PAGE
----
I know I'm not supposed to criticize others in the same field, but I say why? Where's that written? No one gets a free pass, not the athlete, the coach, the general manager and certainly not the guy that makes his living with the ink pen, sitting back and writing stupid things based on what he feels he has the right to say just because he wants to. It's time for everyone to be held accountable for what they do. No one has a get-out-of-jail free card. This isn't a game of monopoly. These are real people's lives. They have wives, kids, mothers and fathers that are affected by what we write or talk about. I live in Green Bay and I also co-host a two-hour sports talk show on Monday and Tuesday nights right here in the land of cheeseheads, which is great because this is where I chose to live.
I read the local papers and I see what is written, or I hear what is talked about on the radio and sometimes it just makes me sick. I don't know how some of these athletes can sit down with someone else's head in the way, if you get my drift. A column that took me over the edge was written about Al Harris. It's one thing to say he is stupid for holding out, if that's what he is going to do, or to question his playing ability. Maybe one can question if he is worthy of a new contract. I can deal with those things but to question what he does with his money is absolutely crossing the line. What he does with his money is his business, just like what you or I do with ours is nobody else's business. It's not our business to know what he owns, buys or drives. As sports reporters or columnists it's our job to talk about what happens on the football field or the things that affect what happens on the field, but to make a joke about someone's choice of how they chose to live is crap.
Am I defending Harris? No, I'm not, but I do know this: He has been the best cornerback the Green Bay Packers have had in a long time. He has been dependable in all aspects of the game he has been the shutdown corner. He was a hero against the Seahawks by picking off Matt Hasselback's pass in overtime and taking it to the house for a touchdown. He has been one of the few players who have really been solid on the defense, and now there's a columnist that wants to make fun of him and his choices outside the game. I for one don't think it's funny. I think it's a cheap shot.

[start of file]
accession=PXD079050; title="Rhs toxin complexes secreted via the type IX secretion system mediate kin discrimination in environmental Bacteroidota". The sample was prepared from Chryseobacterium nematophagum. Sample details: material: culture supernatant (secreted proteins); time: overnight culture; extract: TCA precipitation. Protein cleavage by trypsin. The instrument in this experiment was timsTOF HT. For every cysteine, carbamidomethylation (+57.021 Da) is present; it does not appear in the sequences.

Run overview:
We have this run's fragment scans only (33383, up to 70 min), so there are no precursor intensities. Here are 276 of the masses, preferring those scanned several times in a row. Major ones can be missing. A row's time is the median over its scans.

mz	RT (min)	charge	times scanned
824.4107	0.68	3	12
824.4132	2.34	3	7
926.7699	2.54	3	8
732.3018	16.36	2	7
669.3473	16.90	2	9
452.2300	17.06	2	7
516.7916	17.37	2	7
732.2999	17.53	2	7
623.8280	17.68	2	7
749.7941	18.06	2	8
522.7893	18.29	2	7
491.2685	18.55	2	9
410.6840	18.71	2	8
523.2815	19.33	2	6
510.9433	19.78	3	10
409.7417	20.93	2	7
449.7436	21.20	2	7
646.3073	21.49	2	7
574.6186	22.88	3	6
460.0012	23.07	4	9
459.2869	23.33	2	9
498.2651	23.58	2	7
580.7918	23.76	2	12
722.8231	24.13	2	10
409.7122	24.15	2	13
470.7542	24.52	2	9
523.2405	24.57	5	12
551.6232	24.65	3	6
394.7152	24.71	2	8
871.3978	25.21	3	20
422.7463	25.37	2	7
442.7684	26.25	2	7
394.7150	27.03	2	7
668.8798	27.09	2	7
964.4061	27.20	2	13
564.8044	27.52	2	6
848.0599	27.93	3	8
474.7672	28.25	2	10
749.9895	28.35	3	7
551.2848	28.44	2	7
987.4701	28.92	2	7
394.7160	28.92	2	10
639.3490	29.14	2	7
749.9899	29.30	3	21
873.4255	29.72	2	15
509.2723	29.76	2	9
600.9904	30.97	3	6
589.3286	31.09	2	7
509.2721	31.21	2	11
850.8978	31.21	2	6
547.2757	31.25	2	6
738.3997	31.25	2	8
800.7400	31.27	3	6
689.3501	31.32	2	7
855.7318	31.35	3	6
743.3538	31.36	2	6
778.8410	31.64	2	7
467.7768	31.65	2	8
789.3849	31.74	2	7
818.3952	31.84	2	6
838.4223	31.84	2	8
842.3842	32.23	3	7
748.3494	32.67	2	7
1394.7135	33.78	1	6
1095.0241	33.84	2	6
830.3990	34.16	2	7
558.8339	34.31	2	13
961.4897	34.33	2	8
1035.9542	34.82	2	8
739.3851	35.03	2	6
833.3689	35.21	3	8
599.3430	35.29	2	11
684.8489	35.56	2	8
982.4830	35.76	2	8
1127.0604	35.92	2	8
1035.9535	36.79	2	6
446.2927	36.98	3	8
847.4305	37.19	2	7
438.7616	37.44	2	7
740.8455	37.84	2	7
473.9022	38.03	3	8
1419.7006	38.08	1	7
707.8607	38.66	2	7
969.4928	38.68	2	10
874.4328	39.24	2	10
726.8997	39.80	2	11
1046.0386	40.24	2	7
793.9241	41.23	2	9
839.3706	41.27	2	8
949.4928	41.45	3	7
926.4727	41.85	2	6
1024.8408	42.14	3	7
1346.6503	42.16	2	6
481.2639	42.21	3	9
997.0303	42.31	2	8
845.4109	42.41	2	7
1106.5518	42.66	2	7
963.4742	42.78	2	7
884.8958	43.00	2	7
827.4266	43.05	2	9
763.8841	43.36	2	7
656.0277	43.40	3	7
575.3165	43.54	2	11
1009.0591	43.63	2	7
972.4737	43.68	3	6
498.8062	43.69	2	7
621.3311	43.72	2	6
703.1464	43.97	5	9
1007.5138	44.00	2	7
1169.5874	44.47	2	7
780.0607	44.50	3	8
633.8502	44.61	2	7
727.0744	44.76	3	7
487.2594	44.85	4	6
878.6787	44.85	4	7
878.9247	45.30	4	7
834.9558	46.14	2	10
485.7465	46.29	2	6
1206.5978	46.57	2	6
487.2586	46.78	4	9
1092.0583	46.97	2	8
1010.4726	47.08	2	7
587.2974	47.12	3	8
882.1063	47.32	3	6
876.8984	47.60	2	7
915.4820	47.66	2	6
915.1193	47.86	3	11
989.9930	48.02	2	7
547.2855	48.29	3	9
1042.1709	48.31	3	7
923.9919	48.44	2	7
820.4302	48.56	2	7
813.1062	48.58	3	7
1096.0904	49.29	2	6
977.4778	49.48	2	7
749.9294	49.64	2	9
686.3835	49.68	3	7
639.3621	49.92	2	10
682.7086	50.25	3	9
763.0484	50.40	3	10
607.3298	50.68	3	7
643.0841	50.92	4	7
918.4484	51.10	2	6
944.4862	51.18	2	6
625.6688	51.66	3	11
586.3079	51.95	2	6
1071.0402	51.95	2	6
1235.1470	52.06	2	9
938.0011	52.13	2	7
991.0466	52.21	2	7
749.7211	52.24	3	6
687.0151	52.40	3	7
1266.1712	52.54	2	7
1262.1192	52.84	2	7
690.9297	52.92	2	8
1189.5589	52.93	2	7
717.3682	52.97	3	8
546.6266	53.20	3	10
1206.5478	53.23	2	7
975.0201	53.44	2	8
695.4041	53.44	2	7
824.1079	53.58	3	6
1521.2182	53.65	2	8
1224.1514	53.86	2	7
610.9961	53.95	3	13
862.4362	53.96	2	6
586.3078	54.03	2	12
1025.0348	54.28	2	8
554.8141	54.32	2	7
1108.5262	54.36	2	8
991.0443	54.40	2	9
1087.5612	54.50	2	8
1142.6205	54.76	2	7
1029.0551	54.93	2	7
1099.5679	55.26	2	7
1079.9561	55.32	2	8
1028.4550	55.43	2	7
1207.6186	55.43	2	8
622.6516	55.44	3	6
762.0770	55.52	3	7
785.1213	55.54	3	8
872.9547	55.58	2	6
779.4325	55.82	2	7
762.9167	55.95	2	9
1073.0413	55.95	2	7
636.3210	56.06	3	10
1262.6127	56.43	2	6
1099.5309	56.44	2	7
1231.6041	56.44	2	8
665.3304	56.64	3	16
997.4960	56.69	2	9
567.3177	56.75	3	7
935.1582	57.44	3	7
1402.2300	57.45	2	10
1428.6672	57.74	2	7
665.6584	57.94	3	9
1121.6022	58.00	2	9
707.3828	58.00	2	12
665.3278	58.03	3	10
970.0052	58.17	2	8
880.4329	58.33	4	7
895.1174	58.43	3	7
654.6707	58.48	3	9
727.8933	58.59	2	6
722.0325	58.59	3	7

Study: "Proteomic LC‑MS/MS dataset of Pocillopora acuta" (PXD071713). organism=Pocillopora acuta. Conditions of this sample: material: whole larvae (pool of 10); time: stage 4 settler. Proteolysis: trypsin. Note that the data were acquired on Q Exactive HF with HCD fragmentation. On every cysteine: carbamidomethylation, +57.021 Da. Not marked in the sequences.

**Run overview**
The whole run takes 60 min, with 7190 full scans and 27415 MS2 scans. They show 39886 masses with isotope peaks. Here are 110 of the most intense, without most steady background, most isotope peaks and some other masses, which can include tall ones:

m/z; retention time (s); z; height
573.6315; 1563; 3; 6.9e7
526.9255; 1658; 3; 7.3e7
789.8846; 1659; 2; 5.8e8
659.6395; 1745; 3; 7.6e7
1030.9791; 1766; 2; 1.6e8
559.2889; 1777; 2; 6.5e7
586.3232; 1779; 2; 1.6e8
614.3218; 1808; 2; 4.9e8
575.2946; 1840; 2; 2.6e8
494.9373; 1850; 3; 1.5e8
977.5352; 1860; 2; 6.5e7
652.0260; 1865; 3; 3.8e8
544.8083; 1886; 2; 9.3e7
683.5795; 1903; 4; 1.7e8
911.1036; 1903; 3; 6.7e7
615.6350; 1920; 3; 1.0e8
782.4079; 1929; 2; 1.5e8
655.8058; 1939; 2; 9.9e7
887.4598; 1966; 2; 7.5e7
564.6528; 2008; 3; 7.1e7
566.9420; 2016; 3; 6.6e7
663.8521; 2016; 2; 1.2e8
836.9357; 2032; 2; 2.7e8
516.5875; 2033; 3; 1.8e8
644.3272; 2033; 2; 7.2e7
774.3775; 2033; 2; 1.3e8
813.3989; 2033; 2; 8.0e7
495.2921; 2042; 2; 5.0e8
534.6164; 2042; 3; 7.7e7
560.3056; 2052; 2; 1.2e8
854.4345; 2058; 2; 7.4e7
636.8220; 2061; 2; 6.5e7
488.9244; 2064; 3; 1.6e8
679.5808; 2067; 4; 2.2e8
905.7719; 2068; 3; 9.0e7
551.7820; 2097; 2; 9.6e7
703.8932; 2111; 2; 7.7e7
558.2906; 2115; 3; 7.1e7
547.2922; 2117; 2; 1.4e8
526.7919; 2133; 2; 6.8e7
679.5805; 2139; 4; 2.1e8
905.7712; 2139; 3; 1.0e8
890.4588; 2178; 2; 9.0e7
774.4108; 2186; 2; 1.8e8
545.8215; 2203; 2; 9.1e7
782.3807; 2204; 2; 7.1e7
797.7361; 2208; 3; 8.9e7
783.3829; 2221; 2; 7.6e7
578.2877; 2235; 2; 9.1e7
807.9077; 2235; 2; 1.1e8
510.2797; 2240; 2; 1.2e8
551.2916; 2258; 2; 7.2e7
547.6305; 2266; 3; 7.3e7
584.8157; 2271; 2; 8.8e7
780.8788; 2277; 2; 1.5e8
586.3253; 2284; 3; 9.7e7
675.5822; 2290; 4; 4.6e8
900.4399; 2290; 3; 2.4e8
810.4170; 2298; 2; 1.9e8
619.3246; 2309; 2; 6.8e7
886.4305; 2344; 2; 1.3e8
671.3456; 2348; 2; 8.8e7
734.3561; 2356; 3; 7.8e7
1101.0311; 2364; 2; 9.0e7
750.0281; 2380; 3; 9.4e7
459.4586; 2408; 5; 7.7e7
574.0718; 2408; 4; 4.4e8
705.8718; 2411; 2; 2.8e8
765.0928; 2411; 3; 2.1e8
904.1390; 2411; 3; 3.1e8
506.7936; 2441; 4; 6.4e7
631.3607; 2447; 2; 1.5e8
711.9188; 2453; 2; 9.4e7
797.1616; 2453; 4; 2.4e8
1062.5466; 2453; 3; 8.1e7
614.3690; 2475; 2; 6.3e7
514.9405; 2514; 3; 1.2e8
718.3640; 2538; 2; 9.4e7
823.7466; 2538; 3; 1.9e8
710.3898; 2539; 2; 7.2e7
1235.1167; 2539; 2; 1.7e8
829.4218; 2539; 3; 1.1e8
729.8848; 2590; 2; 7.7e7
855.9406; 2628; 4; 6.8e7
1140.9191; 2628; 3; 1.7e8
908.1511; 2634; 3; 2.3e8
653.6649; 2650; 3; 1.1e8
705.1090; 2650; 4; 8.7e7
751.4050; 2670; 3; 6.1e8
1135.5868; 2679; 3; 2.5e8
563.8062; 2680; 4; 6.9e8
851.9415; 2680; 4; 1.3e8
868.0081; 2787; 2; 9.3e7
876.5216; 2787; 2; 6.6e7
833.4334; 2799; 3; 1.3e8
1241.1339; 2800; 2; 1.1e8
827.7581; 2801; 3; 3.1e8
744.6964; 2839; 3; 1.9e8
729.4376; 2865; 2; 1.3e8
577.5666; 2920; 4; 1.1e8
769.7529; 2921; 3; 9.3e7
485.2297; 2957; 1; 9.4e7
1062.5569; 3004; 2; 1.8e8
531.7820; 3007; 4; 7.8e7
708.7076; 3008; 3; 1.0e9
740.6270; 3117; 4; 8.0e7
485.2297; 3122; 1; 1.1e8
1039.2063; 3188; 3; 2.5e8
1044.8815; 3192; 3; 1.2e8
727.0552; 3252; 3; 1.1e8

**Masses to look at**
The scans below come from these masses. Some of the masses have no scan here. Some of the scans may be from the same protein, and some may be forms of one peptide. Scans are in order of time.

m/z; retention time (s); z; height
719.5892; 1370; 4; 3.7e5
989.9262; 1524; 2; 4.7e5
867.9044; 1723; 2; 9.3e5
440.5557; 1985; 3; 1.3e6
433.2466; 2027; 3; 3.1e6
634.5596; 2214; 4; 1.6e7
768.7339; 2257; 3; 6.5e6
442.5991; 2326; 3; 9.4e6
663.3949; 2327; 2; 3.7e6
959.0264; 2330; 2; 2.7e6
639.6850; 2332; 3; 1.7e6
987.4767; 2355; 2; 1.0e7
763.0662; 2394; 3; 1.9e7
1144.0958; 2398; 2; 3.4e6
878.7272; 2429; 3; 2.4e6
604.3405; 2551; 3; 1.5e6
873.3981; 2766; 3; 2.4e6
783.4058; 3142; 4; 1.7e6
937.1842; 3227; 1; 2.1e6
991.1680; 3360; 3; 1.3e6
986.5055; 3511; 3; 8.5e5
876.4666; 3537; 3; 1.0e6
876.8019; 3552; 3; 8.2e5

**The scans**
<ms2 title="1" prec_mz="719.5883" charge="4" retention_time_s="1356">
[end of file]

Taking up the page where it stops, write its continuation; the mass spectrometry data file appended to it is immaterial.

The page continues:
The role of the media is supposed to be unbiased. Sports reporters are suppose to call it right down the middle. For example, I just recently had a fund-raising event for my organization and part of my program I had a tailgate party with Mike McCarthy and his entire staff and we had a great time. We ate, had drinks, and had a question and answer session. But during the program I told Mike McCarthy and his entire staff just because I like them personally doesn't mean that when they do something stupid on the field I'm not going to talk about it because I will. That's my job. I am so tired of some of the media that put blinders on and whisper when things are going bad, but act like cheerleaders when things are good. It drives me crazy when the media members are scared to make a call or take a stand because they might make someone mad or it means they might not get that interview they wanted.
I understand that everyone has a different code of ethics even though INTEGRITY is supposed to mean the same thing to everyone. It's not supposed to be about selling papers or web site articles, or writing books. It's about doing the right things. We often talk about the athlete selling his soul or attaching themselves to the wrong group of people. But what about that writer or reporter that won't call it the way it really is? Isn't he doing a disservice to his profession and to you the fan because don't you deserve the whole truth and nothing but the truth, and not just their version. Trust me, it's a fine line. We always talk about the athlete's responsibility, but what about the responsibility of the media? I know that I have made people mad before with some of my articles, but that's OK because my comments have been about the game of football and related issues. I can deal with it. But I can't deal with the media that crosses the line. That's when IT'S TIME TO RUFFLE FEATHERS and say enough is enough!!!!!!!
Editor's note: Harry Sydney is a former fullback and assistant coach for the Green Bay Packers. If you have a question for Harry, e-mail it to PackerReport.com managing editor Todd Korth at firstname.lastname@example.org, and it will be forwarded to him.